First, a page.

This article appeared in the first 2016/2017 issue of the Look magazine
Fashion can sometimes be a superficial industry that taints ones opinion, based on the clothes you decide to put on your body. However, it also has this indescribable power to provoke concern and awareness through messages it conveys in campaigns and designs.
When the major global retailer H&M launched their Conscious collection in 2013, it showcased that fashion can actually stand for something bigger. While H&M’s commitment to sustainable fashion focused on its ethical production of garments, other clothing brands and campaigns committed to supporting and raising funds for a variety of issues worldwide.
On Irish soil, The Repeal the 8th Project ‘aims to vindicate the rights of Irish women to have access to free, safe and legalised abortion’. To add volume to their voices the project partnered up with ‘The T-Shirt Company’ based in North Strand Co. Dublin, and ‘The Abortions Rights Campaign’. Through these partnerships the project had the ability to produce jumpers and t-shirts in aid of the cause, donating proceeds from every sale to The Abortion Rights Campaign. The projects well-known black jumpers with the significant word ‘REPEAL’ stretched across its front is a bold statement, showing the need to reform an untouched re-occurring problem present in today’s society. This fashion statement unifies people across Ireland, allowing them to express their political and personal opinions in a single item of clothing.
Moving across the pond to the United Kingdom, the Forkan brothers Paul and Rob established a flip flop label known as Gandy’s flip flops. They developed their brand shortly after their family was devastated by the Sri Lanka tsunami off the Indian Ocean. Their family was travelling around Sri Lanka when the tsunami hit and it killed their parents. Becoming orphans at only 15 and 17 years old, the pair decided they wanted to help parentless children like themselves, in particular those who had been affected by the tsunami and the concept of Gandy’s flip flops was born. Through this brand the brothers formed the ‘Gandy Foundation’ which supports the ‘Orphans for Orphans’ initiative, aiding underprivileged children with human necessities such as nutrition, medication and education.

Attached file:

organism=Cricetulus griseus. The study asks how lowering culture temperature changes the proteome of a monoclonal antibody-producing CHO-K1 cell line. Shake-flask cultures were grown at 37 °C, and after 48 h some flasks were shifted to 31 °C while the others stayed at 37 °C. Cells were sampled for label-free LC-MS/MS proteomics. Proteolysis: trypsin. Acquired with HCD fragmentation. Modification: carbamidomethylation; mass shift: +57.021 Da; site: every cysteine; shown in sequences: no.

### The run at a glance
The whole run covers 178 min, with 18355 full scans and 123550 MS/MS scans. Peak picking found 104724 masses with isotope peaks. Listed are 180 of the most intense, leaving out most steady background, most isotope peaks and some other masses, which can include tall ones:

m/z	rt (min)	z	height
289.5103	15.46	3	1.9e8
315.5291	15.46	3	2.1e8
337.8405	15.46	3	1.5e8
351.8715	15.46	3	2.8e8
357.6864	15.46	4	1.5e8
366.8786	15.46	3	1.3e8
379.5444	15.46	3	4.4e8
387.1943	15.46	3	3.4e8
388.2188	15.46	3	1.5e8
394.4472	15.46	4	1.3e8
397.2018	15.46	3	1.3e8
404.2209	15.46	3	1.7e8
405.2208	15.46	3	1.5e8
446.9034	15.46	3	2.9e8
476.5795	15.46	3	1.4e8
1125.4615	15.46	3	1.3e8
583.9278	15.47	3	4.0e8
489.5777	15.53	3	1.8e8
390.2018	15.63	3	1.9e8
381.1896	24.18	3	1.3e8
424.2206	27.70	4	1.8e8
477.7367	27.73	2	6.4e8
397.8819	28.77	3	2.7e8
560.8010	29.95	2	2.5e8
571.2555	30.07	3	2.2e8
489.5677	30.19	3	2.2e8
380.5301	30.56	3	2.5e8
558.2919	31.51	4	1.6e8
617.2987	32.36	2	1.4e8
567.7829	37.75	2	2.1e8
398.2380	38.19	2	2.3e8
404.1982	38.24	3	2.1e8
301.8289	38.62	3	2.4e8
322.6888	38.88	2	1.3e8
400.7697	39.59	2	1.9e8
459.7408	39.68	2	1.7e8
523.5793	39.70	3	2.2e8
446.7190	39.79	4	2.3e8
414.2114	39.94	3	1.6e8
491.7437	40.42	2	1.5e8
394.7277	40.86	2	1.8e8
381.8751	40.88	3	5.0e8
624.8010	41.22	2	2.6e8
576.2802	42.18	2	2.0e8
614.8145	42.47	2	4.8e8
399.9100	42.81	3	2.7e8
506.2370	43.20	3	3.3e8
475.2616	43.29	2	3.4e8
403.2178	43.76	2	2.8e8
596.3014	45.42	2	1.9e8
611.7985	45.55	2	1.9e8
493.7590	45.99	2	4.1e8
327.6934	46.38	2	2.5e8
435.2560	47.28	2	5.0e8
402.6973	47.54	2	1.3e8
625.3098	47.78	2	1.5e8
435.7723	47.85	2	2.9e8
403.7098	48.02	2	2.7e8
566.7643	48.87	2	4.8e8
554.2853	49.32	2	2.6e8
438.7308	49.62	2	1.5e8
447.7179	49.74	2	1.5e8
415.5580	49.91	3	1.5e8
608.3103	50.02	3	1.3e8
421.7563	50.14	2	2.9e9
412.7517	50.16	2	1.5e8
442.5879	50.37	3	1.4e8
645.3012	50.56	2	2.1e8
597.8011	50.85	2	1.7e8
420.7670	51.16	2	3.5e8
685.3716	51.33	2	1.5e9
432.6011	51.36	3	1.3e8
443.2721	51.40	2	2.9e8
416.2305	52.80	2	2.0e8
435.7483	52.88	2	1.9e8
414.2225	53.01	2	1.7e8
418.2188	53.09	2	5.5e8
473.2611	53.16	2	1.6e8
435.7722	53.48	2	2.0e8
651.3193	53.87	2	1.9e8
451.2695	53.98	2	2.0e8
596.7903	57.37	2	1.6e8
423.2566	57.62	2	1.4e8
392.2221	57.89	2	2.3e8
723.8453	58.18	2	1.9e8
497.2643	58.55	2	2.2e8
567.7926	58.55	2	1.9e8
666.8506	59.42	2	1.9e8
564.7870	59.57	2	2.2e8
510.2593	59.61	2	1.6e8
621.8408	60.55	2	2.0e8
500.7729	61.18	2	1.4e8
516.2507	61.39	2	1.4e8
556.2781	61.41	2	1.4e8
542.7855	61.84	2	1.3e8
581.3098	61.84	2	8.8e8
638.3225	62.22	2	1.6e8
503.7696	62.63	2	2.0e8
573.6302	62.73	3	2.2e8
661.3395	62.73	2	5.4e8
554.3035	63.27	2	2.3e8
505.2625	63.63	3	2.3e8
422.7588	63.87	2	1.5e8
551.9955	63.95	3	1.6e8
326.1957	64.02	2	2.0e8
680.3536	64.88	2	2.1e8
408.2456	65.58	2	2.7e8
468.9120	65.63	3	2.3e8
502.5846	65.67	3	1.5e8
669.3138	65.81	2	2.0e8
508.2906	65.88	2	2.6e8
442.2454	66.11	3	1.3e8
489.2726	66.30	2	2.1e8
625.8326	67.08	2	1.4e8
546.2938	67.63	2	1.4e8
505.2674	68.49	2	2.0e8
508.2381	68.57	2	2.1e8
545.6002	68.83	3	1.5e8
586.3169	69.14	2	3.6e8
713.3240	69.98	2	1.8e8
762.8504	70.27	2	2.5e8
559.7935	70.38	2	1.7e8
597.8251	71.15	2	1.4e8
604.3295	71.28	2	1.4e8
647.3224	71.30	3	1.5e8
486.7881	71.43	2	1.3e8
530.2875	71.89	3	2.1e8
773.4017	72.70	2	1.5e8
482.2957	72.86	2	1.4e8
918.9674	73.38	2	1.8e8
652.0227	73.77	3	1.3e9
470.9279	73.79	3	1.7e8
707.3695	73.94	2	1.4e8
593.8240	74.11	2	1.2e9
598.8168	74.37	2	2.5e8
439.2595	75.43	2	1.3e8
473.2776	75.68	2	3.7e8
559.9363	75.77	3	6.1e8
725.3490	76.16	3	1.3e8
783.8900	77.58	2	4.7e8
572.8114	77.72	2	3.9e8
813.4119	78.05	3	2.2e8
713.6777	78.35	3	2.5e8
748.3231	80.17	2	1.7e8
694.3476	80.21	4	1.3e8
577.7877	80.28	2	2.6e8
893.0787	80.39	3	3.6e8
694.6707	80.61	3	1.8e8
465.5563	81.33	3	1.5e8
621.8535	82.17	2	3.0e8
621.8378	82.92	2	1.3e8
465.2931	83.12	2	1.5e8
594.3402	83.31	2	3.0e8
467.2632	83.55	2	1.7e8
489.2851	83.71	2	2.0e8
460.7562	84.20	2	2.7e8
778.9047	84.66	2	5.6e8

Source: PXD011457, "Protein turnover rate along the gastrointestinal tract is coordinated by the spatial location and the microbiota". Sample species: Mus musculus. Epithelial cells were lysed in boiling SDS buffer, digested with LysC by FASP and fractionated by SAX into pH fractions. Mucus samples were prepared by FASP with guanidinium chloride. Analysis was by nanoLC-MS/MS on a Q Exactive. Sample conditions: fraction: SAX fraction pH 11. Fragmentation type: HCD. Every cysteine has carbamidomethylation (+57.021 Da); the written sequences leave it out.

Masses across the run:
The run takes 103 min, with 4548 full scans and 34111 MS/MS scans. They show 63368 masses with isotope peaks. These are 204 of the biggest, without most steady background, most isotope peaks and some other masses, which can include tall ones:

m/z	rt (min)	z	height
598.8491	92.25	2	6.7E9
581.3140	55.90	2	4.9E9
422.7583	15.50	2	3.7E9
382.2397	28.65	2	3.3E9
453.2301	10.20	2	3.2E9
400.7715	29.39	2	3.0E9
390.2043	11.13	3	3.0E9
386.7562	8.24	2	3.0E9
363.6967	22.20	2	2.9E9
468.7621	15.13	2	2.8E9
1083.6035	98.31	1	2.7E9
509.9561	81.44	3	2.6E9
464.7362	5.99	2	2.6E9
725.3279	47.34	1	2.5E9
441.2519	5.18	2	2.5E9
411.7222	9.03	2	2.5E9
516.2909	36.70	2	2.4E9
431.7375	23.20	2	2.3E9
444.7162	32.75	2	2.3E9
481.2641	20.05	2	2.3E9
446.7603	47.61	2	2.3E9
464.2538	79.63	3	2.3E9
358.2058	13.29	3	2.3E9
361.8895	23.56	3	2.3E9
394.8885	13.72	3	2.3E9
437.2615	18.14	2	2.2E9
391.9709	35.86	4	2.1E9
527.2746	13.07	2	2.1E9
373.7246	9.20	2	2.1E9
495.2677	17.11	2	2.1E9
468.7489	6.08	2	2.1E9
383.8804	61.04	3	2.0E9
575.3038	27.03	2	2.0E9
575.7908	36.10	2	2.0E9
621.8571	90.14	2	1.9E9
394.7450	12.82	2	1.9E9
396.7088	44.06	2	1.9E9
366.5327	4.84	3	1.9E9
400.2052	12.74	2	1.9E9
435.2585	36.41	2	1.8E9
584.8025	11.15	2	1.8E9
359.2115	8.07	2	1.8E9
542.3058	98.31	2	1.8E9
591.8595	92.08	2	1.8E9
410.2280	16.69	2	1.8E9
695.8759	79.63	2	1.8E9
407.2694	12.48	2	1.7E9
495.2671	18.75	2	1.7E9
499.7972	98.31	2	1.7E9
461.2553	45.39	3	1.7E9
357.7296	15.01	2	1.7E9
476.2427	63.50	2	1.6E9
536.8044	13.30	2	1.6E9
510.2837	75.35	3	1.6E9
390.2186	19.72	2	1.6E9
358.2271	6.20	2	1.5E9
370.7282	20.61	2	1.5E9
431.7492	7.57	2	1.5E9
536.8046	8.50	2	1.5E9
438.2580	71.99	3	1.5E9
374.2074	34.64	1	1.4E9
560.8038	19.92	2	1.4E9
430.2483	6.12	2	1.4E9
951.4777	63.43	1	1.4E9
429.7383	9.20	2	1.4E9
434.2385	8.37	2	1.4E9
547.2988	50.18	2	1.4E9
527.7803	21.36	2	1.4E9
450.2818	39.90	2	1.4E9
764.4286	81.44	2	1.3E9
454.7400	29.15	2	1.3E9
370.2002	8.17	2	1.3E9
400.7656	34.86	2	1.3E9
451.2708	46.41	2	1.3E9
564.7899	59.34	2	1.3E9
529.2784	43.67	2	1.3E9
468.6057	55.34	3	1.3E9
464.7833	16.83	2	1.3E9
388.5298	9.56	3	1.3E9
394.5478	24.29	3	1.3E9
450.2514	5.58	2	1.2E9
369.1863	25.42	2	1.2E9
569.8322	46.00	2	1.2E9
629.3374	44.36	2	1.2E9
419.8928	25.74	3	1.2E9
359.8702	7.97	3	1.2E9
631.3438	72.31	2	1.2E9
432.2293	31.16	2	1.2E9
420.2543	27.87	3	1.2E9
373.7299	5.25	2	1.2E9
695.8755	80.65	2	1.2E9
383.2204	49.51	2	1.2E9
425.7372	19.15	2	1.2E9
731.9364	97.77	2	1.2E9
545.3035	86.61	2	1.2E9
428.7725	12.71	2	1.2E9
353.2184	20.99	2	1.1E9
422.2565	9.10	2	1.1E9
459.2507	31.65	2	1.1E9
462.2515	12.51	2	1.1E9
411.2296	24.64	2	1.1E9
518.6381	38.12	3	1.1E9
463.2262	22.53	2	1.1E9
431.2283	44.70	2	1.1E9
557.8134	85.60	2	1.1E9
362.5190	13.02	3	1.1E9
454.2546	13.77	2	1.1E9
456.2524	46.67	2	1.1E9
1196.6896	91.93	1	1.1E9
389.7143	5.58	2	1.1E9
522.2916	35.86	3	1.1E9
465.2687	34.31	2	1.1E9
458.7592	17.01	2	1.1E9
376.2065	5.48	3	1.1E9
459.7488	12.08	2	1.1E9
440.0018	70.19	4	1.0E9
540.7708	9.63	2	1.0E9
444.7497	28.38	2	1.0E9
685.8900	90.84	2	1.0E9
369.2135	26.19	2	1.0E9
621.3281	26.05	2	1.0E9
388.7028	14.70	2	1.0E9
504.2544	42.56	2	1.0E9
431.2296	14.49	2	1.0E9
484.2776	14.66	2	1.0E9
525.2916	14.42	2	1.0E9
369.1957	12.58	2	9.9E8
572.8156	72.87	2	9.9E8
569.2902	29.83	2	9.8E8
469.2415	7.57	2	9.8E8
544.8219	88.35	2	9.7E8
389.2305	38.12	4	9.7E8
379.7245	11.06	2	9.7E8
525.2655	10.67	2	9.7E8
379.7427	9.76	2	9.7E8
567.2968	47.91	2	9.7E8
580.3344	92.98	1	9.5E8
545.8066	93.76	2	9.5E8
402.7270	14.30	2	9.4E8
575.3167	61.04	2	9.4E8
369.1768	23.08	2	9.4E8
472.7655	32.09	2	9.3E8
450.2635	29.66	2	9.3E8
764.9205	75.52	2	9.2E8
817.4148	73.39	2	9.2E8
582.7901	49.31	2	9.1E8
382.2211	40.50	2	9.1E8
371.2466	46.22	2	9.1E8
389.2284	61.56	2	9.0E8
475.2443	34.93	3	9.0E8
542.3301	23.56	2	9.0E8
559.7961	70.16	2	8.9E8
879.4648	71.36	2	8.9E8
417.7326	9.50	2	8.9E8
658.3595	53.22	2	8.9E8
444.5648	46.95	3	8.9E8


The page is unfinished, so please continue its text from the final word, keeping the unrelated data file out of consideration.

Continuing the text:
Another admirable brand is Arbitrage Clothing, the US fashion label created the perfect accessory for the month of ‘Movember’. When Arbitrage founders Alan Chan and Manoj Dadlani became aware of the Movember movement, where men around the world grow moustaches during the month of November to raise awareness for men’s health in particular prostate cancer, they decided to design an accessory to show their support for the movement. The brand known for its well-fitted business attire, created specific cufflinks and label pins for Movember. The exclusive Movember accessories that first debuted in 2011 are available to purchase on the Arbitrage website, $15 from every sale is donated to the cause, making them truly a unique and worthwhile purchase.
An American shoe brand that is recognised worldwide for supporting and raising awareness for impoverished children is TOMS. The shoe company founded by Blake Mycoskie in 2006, is a pioneer for supporting and raising awareness on a worldwide issue. Each time a shoe is purchased, the company donates a pair of shoes to a child in need. It has given more than ‘60 million pairs of new shoes to children in need’ to date. Their ‘One to One’ initiative has broadened from donating a pair of shoes to sustaining and maintaining lives in underprivileged countries by providing medical care and education services to 70 countries around the world.
These brands and campaigns mentioned are some of the instrumental fashion developments that have helped change the concept of a single pair of shoes or a jumper that reads ‘REPEAL,’ giving clothes meaning and purpose, separating them from the illusive fashion garments that only serve to look stylish, these brands stand for something more than just following the trend.
By Amy Lawlor